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"N" bombs are kept in a line. Each bomb has an "index" corresponding to it. Say the i-th position bomb has index as k. It means that when the i-th bomb is diffused, it diffuses along with the k bombs to its left and k bombs to its right are also diffused. First line of input contains the number N(number of bombs), next line contains space separated bomb index(k). Print the output as the minimum number of such bombs which when diffused diffuses all other bombs, followed by the bomb index(s). If there are more than one such combination of index, print them on separate lines.

eg

Input:

8

1 2 7 3 4 9 3 4

Output

1

9

Input:

20

1 1 1 9 1 1 1 1 1 4 1 1 1 1 1 8 1 1 1 1

Output

2

9 8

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closed as unclear what you're asking by Kerrek SB, nhgrif, mah, wildplasser, chux Nov 16 '13 at 18:57

Please clarify your specific problem or add additional details to highlight exactly what you need. As it's currently written, it’s hard to tell exactly what you're asking. See the How to Ask page for help clarifying this question.If this question can be reworded to fit the rules in the help center, please edit the question.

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You meant to post this on your blog. Stack Overflow is for questions. –  Kerrek SB Nov 16 '13 at 17:38
1  
What's the question? –  nhgrif Nov 16 '13 at 17:40
    
Yes, I can't think of a solution for this. It was asked in an online round. Can anyone help me with the algorithm? –  user1675947 Nov 16 '13 at 17:42
    
@KerrekSB: Yes, Once I get a logic for the solution, I would definitely post it on my blog ;) , and as you said Stack Overflow is for Questions. –  user1675947 Nov 16 '13 at 17:44
    
The output is a little confusing. The input numbers are not distinct, but you're asked to print at least one of them? How will you know which one the output refers to? –  IVlad Nov 16 '13 at 18:04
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2 Answers 2

Let:

dp[i] = minimum number of bombs that need to be defused in order to defuse
        all bombs in [1, i] considering only bombs in [1, i]

We have:

dp[anything<=0] = 0
dp[1] = 1 <- must defuse the first bomb
dp[k] = min{dp[k - a[k]] + overlap, <- if the current bomb also defuses
                                       a[k] to its left and right, then we can just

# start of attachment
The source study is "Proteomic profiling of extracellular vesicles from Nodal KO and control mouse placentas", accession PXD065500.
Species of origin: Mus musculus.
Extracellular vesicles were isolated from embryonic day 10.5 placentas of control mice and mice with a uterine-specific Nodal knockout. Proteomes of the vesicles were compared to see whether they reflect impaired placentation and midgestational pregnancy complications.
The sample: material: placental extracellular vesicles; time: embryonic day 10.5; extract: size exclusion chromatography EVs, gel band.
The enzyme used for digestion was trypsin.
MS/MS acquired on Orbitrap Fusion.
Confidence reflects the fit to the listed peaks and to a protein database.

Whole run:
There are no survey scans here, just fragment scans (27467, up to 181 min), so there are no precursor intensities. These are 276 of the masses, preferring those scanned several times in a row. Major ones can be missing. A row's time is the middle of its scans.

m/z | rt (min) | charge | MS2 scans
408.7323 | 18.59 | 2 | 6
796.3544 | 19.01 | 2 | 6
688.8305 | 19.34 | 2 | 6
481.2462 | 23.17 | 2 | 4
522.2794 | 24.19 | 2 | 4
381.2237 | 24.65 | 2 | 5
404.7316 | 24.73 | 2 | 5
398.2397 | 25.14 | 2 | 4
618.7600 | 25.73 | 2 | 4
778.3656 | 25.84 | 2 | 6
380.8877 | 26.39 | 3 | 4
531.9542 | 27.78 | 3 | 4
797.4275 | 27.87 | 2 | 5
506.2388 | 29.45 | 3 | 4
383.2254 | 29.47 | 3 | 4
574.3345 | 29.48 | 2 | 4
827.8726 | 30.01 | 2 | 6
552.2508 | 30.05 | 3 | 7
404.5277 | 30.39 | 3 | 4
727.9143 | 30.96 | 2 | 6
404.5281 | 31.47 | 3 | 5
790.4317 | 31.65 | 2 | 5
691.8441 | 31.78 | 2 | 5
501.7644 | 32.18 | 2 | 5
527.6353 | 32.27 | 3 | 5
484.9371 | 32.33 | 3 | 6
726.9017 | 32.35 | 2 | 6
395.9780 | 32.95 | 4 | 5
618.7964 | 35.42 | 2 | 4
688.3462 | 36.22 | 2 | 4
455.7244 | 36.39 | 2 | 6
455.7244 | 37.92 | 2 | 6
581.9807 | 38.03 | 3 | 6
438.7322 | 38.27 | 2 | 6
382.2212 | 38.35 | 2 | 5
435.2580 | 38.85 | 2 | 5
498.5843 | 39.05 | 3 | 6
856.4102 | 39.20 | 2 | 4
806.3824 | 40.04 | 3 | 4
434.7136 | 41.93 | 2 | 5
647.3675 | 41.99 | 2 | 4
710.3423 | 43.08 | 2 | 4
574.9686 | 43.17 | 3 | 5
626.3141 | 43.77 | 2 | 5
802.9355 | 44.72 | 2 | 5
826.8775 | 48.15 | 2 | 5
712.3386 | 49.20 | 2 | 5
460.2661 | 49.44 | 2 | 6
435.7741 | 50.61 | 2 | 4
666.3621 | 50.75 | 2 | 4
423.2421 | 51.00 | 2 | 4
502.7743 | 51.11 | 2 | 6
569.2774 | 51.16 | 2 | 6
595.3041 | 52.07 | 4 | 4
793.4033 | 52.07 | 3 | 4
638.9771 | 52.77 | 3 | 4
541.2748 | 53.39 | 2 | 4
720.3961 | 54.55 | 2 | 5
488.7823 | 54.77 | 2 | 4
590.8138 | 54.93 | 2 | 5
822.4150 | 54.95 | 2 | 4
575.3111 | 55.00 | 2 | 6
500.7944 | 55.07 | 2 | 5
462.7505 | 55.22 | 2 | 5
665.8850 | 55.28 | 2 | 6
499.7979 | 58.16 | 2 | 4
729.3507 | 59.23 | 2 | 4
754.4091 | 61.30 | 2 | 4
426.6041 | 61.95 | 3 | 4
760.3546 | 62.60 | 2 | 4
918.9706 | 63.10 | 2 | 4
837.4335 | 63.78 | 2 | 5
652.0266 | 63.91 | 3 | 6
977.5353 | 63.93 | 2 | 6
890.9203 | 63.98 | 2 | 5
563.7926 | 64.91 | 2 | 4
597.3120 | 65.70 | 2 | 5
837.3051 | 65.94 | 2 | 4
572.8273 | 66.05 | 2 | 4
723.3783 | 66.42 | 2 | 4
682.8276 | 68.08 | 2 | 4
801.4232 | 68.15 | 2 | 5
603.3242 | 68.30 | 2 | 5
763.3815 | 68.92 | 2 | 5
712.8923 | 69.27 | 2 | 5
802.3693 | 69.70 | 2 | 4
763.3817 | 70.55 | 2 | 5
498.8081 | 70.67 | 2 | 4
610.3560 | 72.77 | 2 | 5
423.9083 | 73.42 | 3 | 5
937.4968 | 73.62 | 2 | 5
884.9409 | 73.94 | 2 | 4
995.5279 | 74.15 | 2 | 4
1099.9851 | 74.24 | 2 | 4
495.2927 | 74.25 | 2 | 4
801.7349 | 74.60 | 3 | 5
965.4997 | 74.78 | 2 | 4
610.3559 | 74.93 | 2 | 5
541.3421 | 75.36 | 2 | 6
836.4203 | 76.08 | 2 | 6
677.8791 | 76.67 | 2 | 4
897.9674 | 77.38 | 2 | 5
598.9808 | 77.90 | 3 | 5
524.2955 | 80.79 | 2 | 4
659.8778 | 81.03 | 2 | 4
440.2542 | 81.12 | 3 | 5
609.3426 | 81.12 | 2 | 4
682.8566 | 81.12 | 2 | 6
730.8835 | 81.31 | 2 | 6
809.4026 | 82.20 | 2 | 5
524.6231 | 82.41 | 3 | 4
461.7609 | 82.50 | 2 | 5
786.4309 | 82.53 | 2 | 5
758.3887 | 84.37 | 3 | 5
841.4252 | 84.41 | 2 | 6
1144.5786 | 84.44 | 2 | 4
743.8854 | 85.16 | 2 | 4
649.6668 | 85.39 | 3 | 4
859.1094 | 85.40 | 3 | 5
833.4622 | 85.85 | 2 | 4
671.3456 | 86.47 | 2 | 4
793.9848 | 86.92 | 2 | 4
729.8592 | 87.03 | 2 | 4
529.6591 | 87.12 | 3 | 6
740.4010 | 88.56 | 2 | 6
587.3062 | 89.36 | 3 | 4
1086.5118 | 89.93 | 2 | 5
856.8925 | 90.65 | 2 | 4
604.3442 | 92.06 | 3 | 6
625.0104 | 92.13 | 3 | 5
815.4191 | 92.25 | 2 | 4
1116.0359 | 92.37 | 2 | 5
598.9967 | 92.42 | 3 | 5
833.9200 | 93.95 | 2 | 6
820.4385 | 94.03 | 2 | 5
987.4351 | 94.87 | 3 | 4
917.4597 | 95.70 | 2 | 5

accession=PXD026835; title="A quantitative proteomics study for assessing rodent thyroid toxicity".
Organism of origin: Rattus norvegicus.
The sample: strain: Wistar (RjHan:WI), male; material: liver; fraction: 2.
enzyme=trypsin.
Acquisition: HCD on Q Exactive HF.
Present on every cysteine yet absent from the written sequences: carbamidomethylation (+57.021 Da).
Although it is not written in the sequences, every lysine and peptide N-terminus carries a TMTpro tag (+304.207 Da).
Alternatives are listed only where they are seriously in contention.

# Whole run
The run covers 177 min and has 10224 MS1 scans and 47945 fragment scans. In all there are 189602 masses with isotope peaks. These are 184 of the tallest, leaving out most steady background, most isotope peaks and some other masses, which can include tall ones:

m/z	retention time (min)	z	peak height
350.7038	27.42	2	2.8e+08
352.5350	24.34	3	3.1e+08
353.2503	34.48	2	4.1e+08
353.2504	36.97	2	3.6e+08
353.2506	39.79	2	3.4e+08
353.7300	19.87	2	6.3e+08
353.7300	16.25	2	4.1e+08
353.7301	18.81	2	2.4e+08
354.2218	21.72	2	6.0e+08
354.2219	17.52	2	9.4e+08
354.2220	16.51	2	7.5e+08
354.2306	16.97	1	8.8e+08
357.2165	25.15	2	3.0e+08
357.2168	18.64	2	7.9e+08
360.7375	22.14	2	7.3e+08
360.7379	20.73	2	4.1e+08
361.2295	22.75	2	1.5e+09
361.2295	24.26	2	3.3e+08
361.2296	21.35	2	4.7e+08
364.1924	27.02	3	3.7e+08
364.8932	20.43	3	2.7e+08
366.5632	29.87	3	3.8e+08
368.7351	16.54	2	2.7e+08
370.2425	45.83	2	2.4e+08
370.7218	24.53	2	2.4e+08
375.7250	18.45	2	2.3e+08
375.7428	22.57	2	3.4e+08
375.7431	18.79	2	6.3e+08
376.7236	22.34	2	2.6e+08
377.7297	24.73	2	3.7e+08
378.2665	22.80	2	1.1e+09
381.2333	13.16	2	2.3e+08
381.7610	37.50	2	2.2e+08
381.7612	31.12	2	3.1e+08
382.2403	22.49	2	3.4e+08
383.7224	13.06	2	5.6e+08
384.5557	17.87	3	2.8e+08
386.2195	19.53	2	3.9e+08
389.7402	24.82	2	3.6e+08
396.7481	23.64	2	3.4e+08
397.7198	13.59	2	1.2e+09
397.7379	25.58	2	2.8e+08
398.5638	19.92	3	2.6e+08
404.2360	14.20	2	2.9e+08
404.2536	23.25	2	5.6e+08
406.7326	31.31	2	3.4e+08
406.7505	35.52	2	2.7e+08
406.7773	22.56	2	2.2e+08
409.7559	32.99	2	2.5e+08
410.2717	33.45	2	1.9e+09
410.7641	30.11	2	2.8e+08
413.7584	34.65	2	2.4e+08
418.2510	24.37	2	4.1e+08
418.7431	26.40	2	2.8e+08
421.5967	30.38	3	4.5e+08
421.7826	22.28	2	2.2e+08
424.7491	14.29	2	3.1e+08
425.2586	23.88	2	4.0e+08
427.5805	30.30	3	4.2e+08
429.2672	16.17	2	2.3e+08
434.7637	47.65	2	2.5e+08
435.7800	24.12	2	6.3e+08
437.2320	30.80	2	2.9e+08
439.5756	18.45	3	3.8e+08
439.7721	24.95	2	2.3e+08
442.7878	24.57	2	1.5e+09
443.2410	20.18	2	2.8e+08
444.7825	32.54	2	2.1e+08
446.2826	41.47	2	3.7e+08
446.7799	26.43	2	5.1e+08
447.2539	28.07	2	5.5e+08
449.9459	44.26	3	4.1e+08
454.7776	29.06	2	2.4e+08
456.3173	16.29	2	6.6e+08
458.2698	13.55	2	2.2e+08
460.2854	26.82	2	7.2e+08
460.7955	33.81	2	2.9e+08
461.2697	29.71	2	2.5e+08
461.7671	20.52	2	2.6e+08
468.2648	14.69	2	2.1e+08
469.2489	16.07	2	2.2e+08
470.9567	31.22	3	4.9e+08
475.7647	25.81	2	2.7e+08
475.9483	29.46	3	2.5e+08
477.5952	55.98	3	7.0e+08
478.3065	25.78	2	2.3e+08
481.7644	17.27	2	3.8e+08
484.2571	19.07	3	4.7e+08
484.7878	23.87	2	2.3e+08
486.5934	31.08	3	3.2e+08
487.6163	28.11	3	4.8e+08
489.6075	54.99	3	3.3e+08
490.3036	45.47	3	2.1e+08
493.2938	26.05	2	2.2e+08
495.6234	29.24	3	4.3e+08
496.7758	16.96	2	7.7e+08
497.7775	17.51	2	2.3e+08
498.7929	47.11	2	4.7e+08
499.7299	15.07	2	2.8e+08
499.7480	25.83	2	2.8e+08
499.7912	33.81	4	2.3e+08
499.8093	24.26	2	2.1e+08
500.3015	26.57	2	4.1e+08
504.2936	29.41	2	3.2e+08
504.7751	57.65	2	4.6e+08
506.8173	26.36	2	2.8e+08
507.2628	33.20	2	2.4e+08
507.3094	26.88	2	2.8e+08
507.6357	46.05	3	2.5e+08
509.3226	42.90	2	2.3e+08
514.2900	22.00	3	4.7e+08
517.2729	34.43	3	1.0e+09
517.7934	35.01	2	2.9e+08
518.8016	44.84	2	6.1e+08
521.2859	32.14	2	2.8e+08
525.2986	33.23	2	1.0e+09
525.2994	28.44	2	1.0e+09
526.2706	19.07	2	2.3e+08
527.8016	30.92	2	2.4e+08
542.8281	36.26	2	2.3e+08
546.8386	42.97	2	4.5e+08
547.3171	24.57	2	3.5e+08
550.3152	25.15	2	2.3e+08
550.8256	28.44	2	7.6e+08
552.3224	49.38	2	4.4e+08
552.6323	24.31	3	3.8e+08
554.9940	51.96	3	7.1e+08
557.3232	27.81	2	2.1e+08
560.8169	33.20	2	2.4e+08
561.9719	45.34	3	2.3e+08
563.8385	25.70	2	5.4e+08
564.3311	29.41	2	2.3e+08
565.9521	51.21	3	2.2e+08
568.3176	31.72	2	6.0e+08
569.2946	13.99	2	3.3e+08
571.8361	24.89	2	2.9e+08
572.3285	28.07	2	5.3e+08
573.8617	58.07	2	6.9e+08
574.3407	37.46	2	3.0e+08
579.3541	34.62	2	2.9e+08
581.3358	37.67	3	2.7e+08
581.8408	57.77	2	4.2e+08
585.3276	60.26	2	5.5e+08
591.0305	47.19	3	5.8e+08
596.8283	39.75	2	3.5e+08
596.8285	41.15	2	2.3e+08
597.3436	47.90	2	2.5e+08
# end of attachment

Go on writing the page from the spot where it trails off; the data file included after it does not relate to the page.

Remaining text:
defuse that and reduce the problem 
                                       to defusing bombs [1, k - a[k]]
            dp[k - a[k] + 1] + overlap, <- same reasoning; some overlaps might provide
                                           a better solution
            dp[k - a[k] + 2] + overlap,
            ...
            dp[k - 1] + overlap}

Where overlap is 1 if the the bomb at p = k - a[k] + i does not also defuse the k-th bomb and 0 otherwise.

Answer will be dp[n]. A direct implementation is O(n^2). It might be possible to make this linear.

Worked example:

a = 1 2 7 3 4 9 3 4
dp[1] = 1
dp[2] = min{dp[2 - 2] + 1,
            dp[2 - 1] + 0 (because the first bomb also defuses this one}
      = 1
dp[3] = min{dp[3 - 7] + 1,
            dp[3 - 2] + 1 (because the first bomb does not also defuse this one),
            dp[3 - 1] + 0}
      = 1
...                    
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could you explain your answer a bit more? –  user1675947 Nov 16 '13 at 21:44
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There seems to be an endless supply of dynamic programming questions in which there are things arranged in a line and you can solve them by working from left to right, using previously computed partial solutions at each step.

Here you can think about keeping track of a sorted array that gives you the least cost way of covering the first i positions - what this cost is, what the rightmost bomb is in the sequence that achieves this cost. As i increases the least cost will increase, because if there is a cheaper way to cover n>m positions than m positions, you can use that solution to cover m positions as well and throw away the answer for m positions. I say a sorted array but a standard tree/SortedMap will probably be better.

At stage i where you have costs to cover everything up to at least the i-1th position look at the index k there and combine this with the best way of covering the first i-k positions to see if this gives you a cheaper (or the only way so far) of covering the first i+k. If so, update the data structure to record this answer.

When you have done all the positions look for the cheapest way to cover all the positions and see what the last bomb used was. Then look to see the rightmost index that bomb leaves uncovered and look to see the cheapest way to cover at least as far as that to find the next bomb to use - and so on.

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